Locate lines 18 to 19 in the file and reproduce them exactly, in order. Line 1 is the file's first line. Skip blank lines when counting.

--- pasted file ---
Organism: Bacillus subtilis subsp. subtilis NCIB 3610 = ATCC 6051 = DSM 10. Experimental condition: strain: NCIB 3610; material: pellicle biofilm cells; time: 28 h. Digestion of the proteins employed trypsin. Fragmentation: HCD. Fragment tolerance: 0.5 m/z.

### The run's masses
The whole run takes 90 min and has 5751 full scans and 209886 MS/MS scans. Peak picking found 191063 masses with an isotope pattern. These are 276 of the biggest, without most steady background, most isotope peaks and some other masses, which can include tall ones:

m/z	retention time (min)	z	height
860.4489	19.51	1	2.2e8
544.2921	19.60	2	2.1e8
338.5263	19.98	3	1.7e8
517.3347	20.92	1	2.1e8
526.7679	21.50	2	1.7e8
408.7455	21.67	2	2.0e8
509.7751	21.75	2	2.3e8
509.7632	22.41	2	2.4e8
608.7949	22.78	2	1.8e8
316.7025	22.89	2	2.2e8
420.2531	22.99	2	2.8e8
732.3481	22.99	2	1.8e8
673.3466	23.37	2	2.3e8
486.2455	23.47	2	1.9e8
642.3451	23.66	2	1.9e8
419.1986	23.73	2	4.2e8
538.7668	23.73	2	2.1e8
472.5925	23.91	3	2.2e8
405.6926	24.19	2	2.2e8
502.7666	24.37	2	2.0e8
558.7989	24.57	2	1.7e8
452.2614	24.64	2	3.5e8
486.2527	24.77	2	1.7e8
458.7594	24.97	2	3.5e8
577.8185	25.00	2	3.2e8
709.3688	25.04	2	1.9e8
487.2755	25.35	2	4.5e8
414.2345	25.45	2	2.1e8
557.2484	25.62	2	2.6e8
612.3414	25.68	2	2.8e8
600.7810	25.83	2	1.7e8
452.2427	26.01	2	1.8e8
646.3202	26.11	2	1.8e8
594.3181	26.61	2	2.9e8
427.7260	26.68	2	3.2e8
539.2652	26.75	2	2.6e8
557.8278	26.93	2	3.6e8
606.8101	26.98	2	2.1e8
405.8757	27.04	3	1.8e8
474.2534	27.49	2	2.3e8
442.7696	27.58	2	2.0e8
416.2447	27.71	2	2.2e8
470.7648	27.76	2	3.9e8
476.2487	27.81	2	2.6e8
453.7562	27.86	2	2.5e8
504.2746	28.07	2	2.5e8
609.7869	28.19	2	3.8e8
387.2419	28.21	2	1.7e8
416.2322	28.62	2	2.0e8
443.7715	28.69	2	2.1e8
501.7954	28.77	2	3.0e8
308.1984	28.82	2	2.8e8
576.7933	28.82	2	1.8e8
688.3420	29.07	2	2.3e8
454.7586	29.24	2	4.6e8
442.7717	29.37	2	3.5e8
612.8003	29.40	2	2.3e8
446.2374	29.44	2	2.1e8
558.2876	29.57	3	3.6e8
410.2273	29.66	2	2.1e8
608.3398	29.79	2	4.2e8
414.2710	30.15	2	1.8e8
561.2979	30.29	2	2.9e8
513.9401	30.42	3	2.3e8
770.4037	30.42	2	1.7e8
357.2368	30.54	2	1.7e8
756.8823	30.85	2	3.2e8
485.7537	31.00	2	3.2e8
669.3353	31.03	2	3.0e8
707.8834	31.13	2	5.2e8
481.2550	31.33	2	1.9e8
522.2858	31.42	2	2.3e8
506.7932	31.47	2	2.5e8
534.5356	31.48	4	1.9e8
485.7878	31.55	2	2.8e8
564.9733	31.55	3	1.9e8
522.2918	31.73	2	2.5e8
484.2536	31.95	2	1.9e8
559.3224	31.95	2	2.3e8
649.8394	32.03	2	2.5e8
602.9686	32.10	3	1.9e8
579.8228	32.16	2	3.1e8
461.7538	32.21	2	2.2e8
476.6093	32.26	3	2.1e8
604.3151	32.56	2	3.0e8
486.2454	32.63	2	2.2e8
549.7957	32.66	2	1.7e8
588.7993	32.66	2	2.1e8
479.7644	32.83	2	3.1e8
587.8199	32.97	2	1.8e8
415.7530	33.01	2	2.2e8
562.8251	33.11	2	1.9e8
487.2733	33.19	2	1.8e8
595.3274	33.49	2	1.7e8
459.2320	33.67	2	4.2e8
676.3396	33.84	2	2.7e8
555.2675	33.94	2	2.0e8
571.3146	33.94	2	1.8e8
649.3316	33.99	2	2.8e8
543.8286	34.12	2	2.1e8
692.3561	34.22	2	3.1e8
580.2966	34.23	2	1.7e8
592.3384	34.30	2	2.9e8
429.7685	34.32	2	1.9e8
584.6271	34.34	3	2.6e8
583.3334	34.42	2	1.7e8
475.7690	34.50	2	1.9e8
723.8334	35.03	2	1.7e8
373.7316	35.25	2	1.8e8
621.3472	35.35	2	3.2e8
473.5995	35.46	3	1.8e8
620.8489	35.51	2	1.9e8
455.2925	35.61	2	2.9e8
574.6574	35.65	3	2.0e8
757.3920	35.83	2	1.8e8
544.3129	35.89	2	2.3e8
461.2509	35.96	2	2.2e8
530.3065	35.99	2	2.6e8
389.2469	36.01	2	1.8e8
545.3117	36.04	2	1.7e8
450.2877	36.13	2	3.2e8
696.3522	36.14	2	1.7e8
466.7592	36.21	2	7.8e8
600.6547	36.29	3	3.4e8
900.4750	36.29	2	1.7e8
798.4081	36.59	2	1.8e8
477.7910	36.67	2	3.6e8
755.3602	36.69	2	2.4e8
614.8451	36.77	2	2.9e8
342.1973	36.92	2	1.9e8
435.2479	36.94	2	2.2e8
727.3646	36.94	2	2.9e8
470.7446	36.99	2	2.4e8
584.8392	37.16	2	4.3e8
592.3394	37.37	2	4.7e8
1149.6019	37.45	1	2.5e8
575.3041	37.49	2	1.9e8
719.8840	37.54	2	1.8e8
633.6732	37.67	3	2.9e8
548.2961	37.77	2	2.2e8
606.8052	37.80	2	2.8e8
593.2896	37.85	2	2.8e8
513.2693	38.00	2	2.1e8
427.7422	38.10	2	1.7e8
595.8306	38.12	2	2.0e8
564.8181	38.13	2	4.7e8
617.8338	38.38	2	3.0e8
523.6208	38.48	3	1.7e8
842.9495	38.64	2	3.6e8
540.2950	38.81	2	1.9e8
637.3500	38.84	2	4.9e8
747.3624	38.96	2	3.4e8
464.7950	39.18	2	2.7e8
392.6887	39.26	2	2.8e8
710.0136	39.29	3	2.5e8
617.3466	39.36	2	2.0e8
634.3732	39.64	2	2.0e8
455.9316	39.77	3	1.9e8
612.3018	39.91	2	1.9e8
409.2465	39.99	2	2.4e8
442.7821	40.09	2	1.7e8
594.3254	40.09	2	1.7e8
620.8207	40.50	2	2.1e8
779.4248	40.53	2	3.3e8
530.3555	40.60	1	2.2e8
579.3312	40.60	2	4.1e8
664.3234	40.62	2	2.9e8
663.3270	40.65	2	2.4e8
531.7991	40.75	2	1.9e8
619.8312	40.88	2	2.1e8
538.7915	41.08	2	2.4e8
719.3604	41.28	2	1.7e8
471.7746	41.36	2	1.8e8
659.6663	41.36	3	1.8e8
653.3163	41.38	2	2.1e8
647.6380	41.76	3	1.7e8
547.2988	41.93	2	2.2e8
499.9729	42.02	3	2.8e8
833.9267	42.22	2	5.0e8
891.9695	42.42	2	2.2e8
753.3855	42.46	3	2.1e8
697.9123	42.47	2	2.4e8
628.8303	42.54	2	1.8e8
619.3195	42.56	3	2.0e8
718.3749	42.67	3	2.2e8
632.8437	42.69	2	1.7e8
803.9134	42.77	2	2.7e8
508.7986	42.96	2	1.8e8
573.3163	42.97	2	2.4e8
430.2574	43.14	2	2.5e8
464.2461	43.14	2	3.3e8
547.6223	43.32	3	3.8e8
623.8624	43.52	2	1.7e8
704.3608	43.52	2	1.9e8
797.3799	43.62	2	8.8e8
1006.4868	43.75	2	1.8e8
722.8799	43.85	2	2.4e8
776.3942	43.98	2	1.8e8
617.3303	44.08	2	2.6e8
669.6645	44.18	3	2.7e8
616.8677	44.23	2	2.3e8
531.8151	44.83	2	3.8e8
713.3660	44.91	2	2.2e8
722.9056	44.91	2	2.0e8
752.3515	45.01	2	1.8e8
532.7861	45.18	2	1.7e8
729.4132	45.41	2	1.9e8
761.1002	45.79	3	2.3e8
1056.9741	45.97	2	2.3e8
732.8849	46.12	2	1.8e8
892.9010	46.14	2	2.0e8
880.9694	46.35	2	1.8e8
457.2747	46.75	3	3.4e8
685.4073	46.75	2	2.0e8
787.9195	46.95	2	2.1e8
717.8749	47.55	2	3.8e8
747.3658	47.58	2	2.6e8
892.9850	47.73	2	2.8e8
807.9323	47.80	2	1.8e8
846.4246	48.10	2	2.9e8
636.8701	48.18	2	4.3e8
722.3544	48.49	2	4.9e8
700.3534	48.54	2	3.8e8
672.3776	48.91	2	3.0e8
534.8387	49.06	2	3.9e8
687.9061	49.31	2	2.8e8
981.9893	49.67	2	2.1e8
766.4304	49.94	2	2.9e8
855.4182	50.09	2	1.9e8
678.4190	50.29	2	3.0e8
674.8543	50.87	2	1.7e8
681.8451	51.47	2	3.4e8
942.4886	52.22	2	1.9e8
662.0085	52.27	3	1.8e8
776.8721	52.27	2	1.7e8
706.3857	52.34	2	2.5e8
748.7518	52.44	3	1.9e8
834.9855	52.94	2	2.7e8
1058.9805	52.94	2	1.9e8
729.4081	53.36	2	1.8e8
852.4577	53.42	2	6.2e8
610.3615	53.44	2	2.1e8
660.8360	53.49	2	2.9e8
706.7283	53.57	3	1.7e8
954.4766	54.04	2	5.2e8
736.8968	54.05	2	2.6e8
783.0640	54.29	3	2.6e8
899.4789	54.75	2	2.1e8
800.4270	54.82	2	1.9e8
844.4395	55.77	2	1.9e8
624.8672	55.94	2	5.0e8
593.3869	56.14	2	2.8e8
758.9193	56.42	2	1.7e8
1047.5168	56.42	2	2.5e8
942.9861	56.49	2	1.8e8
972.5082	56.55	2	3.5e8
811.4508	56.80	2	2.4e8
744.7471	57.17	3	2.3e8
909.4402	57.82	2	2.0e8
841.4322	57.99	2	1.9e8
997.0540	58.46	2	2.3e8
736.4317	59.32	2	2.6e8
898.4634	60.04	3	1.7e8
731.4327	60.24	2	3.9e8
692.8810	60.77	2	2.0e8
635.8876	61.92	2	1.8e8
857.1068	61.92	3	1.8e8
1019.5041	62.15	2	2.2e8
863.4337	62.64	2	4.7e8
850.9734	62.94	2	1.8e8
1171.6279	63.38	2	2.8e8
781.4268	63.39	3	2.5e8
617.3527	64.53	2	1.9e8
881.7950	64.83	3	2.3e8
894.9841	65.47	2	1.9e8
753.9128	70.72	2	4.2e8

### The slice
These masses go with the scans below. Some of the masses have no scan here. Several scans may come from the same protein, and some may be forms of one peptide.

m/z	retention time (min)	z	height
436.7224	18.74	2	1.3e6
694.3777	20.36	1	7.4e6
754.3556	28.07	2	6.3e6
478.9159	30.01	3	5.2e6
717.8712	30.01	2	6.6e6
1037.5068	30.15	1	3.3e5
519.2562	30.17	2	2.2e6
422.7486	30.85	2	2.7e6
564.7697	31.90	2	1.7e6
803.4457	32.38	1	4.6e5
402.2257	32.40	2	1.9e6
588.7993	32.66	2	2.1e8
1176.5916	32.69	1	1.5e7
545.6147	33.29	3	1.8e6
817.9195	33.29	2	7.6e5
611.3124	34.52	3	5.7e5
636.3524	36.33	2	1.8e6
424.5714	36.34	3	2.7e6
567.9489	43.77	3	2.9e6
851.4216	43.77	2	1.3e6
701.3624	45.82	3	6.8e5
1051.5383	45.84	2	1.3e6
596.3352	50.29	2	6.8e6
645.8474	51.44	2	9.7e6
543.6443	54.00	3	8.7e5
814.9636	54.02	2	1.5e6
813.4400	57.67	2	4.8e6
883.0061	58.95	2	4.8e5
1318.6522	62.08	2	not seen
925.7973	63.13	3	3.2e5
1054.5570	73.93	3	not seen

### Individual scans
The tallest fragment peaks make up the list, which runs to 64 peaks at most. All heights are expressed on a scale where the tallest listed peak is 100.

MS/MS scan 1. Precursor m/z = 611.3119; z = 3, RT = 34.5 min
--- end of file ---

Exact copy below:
486.2455	23.47	2	1.9e8
642.3451	23.66	2	1.9e8